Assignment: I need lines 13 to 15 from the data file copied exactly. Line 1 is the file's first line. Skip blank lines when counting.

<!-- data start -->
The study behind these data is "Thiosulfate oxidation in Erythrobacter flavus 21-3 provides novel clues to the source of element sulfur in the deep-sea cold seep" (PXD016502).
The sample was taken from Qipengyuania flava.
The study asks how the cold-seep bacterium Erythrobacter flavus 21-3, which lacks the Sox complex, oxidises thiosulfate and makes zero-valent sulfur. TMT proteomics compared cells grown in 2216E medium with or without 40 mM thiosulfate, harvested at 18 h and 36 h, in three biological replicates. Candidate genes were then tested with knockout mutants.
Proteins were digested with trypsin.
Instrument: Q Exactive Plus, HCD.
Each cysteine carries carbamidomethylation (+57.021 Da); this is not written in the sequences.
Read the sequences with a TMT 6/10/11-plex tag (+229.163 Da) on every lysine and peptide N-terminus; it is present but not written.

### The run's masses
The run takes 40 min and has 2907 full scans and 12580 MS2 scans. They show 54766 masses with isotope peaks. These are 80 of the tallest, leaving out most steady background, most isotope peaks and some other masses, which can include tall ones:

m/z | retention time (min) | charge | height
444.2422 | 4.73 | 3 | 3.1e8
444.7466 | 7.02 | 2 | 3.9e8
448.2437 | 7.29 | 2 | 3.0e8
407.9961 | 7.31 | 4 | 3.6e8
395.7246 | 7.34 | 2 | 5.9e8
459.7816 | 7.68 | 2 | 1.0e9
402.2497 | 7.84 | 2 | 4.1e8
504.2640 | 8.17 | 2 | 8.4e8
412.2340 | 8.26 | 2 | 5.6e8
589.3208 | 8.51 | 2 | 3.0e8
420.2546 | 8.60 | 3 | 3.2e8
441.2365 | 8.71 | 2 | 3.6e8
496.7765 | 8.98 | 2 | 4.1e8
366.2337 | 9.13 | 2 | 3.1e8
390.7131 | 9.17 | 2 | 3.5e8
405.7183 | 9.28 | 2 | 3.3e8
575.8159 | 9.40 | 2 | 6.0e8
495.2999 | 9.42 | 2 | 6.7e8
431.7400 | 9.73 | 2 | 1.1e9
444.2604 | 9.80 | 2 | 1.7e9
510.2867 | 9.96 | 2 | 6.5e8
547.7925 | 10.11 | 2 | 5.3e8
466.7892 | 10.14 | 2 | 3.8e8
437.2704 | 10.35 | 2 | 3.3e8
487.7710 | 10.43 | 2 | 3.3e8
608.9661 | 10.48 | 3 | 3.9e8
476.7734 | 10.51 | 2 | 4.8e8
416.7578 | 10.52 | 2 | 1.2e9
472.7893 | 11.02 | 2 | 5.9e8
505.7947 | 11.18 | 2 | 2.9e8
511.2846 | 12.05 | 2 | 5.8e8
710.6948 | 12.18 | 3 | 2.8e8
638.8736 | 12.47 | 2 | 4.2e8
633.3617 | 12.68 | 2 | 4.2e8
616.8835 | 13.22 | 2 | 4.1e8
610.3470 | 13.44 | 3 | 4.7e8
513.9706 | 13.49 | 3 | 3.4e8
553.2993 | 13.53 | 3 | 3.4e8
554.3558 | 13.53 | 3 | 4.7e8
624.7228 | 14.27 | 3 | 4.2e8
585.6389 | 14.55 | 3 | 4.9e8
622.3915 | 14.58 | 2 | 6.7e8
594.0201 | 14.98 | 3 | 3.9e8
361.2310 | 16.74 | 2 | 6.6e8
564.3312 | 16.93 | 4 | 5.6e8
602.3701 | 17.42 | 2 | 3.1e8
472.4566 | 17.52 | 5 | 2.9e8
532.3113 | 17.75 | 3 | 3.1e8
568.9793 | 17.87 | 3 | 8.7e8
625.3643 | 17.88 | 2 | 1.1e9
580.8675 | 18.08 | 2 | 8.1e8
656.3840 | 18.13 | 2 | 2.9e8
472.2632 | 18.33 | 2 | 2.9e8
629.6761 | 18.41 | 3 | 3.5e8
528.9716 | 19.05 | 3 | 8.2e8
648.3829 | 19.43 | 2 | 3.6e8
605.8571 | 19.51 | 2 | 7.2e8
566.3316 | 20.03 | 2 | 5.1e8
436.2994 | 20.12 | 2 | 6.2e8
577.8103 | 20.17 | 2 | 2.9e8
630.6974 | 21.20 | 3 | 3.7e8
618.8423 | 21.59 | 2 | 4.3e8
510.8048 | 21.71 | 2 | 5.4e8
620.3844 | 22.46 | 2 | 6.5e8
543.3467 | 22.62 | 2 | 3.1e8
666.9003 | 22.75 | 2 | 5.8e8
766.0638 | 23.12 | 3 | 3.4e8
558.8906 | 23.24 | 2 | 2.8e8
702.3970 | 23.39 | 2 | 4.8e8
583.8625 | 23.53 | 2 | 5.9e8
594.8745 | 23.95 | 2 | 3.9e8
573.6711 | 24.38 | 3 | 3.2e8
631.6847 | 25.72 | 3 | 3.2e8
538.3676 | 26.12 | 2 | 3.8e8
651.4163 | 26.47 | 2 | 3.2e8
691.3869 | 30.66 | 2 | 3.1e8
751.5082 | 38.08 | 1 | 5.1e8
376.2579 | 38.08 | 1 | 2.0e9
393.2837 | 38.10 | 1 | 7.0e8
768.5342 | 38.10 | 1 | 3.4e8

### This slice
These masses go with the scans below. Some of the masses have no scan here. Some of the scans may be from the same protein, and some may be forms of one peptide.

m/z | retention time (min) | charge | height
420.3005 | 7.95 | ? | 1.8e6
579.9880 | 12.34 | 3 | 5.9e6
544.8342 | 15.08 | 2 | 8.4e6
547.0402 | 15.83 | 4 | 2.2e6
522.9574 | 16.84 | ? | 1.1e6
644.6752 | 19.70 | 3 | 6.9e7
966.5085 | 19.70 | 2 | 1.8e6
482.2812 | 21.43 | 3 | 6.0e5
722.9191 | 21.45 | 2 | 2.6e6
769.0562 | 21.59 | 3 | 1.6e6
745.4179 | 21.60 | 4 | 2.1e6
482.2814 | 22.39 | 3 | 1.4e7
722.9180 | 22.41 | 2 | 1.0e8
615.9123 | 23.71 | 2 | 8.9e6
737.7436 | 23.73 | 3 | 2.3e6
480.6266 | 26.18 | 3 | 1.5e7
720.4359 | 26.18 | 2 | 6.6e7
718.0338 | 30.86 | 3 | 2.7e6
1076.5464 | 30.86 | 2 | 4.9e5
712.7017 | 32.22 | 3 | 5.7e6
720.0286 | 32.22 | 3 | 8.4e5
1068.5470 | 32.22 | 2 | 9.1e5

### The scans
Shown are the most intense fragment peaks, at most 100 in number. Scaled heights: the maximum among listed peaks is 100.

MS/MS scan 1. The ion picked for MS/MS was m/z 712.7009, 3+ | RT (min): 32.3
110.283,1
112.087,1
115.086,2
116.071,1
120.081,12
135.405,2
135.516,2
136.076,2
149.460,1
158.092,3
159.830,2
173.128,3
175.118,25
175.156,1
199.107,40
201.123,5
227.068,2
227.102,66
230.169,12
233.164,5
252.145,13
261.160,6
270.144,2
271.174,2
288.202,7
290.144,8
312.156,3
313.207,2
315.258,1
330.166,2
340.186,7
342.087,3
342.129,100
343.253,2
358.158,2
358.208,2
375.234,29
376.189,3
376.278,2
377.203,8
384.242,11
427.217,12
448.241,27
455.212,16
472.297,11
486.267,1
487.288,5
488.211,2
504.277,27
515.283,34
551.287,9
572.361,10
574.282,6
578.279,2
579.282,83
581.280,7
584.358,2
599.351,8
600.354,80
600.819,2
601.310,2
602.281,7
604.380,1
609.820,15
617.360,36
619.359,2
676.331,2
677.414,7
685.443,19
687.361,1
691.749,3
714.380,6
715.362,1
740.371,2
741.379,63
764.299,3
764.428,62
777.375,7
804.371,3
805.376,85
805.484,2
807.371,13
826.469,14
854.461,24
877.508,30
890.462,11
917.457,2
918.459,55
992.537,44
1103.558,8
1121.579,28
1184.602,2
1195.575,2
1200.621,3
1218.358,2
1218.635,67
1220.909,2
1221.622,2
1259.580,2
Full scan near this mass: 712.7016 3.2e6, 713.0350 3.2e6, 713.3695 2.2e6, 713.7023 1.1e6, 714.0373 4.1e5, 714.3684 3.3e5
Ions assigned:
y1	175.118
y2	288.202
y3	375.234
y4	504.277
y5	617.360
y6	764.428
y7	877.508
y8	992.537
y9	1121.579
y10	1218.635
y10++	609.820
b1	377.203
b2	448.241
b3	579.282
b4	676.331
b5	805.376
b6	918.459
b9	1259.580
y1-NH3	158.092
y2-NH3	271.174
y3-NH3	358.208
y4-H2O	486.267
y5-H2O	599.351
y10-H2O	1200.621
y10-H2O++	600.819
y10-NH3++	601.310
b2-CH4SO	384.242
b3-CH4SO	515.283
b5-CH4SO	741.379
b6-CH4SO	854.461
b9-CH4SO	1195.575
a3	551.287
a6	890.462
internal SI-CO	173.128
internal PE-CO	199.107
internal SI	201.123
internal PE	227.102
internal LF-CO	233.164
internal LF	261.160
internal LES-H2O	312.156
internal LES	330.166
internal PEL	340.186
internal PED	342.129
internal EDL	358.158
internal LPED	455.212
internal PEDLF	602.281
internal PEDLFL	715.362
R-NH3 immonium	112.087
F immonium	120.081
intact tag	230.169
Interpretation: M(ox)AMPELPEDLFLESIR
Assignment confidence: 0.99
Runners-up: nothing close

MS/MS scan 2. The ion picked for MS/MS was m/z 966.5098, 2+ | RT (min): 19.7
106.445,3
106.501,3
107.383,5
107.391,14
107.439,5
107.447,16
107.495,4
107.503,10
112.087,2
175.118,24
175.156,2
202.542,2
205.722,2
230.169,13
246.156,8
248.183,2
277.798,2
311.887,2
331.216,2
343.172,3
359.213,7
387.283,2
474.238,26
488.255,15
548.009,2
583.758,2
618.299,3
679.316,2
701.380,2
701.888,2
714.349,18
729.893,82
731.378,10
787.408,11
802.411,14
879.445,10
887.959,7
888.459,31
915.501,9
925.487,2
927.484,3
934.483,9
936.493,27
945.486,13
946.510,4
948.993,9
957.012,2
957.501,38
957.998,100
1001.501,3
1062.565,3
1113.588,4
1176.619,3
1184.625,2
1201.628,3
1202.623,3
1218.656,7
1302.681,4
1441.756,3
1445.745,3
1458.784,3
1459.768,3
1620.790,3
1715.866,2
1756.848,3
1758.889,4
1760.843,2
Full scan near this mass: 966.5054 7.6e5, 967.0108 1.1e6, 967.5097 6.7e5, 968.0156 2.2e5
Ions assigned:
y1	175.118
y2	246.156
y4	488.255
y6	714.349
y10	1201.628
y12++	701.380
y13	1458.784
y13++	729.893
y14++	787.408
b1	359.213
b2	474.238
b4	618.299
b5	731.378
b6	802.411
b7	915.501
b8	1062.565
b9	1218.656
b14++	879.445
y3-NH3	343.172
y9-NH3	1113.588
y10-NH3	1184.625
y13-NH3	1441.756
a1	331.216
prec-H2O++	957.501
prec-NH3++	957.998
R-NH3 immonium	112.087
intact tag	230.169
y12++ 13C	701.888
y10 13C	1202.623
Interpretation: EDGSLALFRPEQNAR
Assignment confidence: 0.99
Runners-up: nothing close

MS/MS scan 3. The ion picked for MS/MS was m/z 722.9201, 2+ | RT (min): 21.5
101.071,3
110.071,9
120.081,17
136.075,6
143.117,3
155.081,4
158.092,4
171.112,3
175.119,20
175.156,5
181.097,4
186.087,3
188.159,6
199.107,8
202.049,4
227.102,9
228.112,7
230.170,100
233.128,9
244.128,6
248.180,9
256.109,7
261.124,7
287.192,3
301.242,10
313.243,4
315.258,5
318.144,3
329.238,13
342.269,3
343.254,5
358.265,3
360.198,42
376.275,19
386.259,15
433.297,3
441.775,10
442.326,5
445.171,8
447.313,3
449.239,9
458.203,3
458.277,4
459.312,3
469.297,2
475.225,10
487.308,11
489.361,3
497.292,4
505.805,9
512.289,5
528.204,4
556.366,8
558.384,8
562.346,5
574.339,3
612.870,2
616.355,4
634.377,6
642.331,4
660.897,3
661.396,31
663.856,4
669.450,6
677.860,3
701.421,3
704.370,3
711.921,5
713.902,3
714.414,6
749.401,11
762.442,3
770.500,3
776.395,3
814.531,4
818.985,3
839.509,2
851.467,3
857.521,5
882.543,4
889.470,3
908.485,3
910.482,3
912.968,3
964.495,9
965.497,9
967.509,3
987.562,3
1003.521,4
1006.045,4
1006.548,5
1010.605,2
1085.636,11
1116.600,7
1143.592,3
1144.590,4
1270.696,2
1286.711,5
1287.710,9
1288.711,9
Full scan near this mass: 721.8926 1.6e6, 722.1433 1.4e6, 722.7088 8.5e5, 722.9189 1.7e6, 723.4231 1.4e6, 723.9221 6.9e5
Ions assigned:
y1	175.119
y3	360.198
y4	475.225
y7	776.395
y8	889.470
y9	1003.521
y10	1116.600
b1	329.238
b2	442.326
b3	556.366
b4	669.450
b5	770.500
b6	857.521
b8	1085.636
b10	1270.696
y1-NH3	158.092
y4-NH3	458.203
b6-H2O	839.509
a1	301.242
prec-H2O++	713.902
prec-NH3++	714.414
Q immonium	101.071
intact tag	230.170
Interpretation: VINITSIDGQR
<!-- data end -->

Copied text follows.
448.2437 | 7.29 | 2 | 3.0e8
407.9961 | 7.31 | 4 | 3.6e8
395.7246 | 7.34 | 2 | 5.9e8